Annan Affotey is a one-of-a-kind painter with a one-of-a-kind heart. In an interview with Arts Help, Affotey delved into his journey and sources of inspiration. Raised in Ghana, a country he fondly characterizes as warm and inviting, he also noted the local discouragement towards pursuing art. Pressured by his father to follow in the family footsteps as an auto mechanic, alongside his brother, Affotey initially complied and used the earnings to finance his education at the Ghanatta College of Art & Design. Eventually, his unwavering passion for art propelled him to leave for Wisconsin in 2014 and subsequently Oxford in 2019.

Three of a Kind by Annan Affotey. Image courtesy of Annanaffotey.

Affotey paints portraits of other people as a means to reflect himself, his culture, and his new journey into fatherhood. Affotey's portraits are distinguished by four compelling elements: missing pieces, red eyes, heavy texture and a distinct cobalt teal and black skin tone. These artistic choices do more than define his unique style; they resonate with deeper themes of inclusivity, diversity and human connection. 

The missing pieces invite viewer participation, breaking down barriers between the art and its audience, while the red eyes and cobalt teal and black skin tone challenge conventional perceptions of identity, promoting a broader understanding of cultural and physical differences. The heavy texture of his work extends its accessibility, enabling those with vision impairments to experience art through touch. Together, these elements reflect the United Nations Sustainable Development Goals of Good Health and Well-Being and Reduced Inequalities by fostering a more inclusive, empathetic and understanding world. Affotey’s approach not only showcases his personal and cultural narrative but also underscores the transformative power of art in advocating for social equity and well-being.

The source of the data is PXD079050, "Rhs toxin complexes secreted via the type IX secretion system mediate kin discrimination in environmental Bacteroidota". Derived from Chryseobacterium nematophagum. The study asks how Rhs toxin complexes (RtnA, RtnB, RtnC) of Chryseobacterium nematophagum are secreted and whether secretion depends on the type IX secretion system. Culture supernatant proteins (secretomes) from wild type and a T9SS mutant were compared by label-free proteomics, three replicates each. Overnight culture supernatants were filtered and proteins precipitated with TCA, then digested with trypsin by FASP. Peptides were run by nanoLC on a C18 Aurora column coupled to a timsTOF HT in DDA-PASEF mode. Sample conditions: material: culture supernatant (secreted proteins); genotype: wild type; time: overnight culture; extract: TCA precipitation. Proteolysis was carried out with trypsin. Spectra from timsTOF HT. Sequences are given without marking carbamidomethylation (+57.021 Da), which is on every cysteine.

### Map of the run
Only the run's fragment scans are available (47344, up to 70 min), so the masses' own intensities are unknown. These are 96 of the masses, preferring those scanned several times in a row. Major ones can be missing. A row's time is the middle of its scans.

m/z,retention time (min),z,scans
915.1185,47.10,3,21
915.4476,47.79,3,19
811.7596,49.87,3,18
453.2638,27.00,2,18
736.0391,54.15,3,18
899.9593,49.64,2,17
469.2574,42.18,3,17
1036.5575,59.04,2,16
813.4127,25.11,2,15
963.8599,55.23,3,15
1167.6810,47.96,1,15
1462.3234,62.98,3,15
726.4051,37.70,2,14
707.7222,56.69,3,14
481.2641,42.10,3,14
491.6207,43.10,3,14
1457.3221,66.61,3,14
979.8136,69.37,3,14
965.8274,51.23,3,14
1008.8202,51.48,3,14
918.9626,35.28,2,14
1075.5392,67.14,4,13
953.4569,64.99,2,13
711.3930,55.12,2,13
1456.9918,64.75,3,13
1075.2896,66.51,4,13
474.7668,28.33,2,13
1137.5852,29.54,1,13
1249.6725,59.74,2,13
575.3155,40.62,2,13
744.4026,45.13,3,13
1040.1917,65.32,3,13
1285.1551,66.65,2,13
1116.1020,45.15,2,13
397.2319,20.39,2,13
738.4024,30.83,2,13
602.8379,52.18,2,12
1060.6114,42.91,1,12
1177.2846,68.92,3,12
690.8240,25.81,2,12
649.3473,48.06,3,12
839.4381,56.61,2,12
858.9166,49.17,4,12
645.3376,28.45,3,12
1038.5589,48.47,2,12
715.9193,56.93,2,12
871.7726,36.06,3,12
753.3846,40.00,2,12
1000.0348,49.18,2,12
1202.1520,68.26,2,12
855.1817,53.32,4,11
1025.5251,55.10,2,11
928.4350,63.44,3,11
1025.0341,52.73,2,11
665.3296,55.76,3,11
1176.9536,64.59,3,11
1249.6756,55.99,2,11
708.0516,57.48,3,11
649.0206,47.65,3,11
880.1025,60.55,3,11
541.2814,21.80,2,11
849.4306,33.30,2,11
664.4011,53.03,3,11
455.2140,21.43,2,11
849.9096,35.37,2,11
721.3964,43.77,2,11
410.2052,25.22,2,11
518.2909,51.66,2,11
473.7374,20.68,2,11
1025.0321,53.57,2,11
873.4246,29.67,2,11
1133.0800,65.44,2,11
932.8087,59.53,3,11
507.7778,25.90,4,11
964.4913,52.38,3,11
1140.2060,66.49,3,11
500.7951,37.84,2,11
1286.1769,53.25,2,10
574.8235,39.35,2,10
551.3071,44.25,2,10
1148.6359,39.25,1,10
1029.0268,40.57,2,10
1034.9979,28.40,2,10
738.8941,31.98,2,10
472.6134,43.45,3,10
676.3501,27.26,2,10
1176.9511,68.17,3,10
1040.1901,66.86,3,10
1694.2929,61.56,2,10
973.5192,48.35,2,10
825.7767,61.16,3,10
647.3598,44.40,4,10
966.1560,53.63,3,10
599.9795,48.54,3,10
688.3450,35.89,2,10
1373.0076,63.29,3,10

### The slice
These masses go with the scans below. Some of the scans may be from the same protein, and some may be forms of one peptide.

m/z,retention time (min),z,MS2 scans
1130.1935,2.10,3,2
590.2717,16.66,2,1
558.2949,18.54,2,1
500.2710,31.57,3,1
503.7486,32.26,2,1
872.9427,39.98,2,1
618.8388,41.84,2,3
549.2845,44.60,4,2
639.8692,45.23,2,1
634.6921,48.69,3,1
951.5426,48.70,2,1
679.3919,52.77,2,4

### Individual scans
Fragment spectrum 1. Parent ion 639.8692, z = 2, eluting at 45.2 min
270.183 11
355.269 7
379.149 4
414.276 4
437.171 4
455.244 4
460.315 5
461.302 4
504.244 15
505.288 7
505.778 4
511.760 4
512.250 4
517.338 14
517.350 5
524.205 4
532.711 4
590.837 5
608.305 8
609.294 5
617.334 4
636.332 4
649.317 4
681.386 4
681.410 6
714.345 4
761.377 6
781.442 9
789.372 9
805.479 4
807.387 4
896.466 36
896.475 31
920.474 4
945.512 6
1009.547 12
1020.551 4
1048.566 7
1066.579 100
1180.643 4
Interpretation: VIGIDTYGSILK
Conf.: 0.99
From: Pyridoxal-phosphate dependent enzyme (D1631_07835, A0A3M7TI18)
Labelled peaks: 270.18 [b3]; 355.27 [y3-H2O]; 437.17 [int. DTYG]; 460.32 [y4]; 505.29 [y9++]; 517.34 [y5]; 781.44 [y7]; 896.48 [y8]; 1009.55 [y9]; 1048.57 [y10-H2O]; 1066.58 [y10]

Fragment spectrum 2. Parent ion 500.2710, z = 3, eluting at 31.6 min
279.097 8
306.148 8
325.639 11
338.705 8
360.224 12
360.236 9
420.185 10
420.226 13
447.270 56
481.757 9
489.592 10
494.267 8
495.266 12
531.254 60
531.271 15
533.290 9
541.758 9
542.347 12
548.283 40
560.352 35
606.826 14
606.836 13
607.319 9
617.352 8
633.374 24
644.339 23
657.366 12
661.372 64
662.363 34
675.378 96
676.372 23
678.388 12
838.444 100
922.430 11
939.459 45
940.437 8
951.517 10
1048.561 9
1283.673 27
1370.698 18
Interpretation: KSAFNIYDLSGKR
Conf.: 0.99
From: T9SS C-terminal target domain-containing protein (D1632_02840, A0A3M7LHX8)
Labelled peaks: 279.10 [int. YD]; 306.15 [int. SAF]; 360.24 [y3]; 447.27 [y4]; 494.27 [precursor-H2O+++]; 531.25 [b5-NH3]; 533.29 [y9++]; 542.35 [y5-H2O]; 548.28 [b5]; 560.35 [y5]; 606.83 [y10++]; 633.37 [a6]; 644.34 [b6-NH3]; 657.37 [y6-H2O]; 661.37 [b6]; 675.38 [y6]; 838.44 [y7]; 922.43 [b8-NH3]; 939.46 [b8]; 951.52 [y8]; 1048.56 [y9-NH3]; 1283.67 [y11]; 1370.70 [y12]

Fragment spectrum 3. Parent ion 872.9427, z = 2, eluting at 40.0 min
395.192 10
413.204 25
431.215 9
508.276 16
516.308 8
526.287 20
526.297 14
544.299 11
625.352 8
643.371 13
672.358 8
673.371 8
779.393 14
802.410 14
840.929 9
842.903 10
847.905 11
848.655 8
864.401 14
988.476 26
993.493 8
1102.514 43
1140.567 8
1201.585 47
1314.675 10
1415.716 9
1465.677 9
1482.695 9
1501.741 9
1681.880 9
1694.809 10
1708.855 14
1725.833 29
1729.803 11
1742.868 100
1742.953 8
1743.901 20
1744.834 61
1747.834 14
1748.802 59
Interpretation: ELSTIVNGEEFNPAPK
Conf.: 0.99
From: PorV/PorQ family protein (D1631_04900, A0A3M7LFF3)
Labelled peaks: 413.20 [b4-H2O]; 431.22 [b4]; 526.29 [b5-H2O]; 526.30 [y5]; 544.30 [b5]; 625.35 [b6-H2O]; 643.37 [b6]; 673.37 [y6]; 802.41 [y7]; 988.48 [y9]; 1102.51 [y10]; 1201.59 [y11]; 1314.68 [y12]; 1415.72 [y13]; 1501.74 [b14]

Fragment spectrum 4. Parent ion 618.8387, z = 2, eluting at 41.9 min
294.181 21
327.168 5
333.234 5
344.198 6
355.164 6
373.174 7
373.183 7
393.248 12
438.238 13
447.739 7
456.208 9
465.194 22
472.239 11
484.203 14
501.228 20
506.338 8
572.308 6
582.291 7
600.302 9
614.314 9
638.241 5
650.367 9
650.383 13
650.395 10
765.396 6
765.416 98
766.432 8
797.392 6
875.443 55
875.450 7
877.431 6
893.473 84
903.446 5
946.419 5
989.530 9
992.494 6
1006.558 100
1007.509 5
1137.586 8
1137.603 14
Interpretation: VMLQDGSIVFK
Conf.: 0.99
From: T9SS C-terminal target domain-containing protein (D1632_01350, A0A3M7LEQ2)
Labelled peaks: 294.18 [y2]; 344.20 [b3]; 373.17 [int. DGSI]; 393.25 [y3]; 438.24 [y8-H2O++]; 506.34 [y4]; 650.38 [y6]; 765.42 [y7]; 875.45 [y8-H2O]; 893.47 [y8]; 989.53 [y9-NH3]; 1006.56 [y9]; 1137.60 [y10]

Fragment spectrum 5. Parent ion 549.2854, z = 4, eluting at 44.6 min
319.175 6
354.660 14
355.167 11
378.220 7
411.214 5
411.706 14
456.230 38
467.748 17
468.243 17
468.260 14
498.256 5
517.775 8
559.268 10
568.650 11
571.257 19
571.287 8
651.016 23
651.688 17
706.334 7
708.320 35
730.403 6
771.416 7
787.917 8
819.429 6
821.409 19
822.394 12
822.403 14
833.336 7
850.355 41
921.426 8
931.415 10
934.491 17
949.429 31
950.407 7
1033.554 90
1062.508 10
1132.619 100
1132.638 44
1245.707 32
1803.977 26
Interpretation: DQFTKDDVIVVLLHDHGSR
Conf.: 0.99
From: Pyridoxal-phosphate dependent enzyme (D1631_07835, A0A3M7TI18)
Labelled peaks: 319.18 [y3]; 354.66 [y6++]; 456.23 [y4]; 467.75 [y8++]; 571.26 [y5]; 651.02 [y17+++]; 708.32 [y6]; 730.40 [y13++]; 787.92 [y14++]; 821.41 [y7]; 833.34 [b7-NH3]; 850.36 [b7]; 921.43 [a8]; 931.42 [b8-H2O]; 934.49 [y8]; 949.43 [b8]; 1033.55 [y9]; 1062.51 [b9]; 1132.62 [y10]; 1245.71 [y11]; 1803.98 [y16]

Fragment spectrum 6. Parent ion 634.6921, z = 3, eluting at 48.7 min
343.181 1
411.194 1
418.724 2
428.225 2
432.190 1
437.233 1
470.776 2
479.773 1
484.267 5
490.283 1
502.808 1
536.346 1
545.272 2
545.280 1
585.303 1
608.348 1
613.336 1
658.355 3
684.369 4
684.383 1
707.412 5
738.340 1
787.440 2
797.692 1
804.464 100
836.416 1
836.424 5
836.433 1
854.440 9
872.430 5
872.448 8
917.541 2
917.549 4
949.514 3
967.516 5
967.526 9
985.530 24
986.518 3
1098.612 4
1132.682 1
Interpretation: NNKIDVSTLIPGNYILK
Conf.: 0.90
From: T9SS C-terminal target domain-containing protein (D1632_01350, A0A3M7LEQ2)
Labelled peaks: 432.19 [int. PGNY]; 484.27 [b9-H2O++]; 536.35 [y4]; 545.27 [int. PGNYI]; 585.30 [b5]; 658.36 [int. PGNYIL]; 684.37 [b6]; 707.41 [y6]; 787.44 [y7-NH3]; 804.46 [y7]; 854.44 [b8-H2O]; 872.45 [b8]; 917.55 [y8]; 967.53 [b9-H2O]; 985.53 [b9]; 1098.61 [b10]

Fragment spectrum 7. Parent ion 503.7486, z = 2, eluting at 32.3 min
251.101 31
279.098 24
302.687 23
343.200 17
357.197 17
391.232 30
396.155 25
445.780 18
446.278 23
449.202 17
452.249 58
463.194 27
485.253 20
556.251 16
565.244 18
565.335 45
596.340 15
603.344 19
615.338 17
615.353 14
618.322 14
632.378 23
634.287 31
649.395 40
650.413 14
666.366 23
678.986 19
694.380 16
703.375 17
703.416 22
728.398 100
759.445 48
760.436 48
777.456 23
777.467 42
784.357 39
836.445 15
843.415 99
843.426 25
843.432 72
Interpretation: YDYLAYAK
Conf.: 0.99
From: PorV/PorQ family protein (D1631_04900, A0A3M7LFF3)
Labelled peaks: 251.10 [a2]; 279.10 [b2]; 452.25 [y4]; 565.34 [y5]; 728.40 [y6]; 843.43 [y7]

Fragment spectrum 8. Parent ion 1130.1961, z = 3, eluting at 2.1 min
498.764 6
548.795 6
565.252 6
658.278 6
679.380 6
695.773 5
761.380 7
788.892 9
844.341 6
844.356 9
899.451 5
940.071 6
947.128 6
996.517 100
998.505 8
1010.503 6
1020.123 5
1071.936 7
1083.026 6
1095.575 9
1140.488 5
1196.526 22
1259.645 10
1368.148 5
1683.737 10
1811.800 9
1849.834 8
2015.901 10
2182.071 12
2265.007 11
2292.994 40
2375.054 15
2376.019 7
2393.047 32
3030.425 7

Red Headband by Annan Affotey. Image courtesy of Annanaffotey.

By intentionally leaving areas of his paintings blank, usually shown as the subjects having blank hands and arms, Affotey invites his audience to be part of his creative process. He puts the audience in charge leaving the completion of the paintings to their imaginations. 

At one of his exhibitions, Affotey had an encounter that underscores the impact of his work beyond the canvas. He had a conversation with a woman intrigued by a missing element in one of his paintings. Through their exchange, Affotey discovered that her husband, Paul, shared his Ghanaian heritage but had never visited Ghana. Moreover, Paul's sister and nephew, residing in Ghana, had never had the chance to meet Paul in person.

Nature's Complexions by Annan Affotey. Image courtesy of Annanaffotey.

Moved by their story, Affotey took it upon himself to bridge this geographical and emotional distance. He not only facilitated a reunion between the separated family members but also created a portrait for Paul. This gesture was more than an act of kindness; it served as a tangible connection to Paul's Ghanaian roots, emphasizing the significant role art plays in uniting people and touching lives.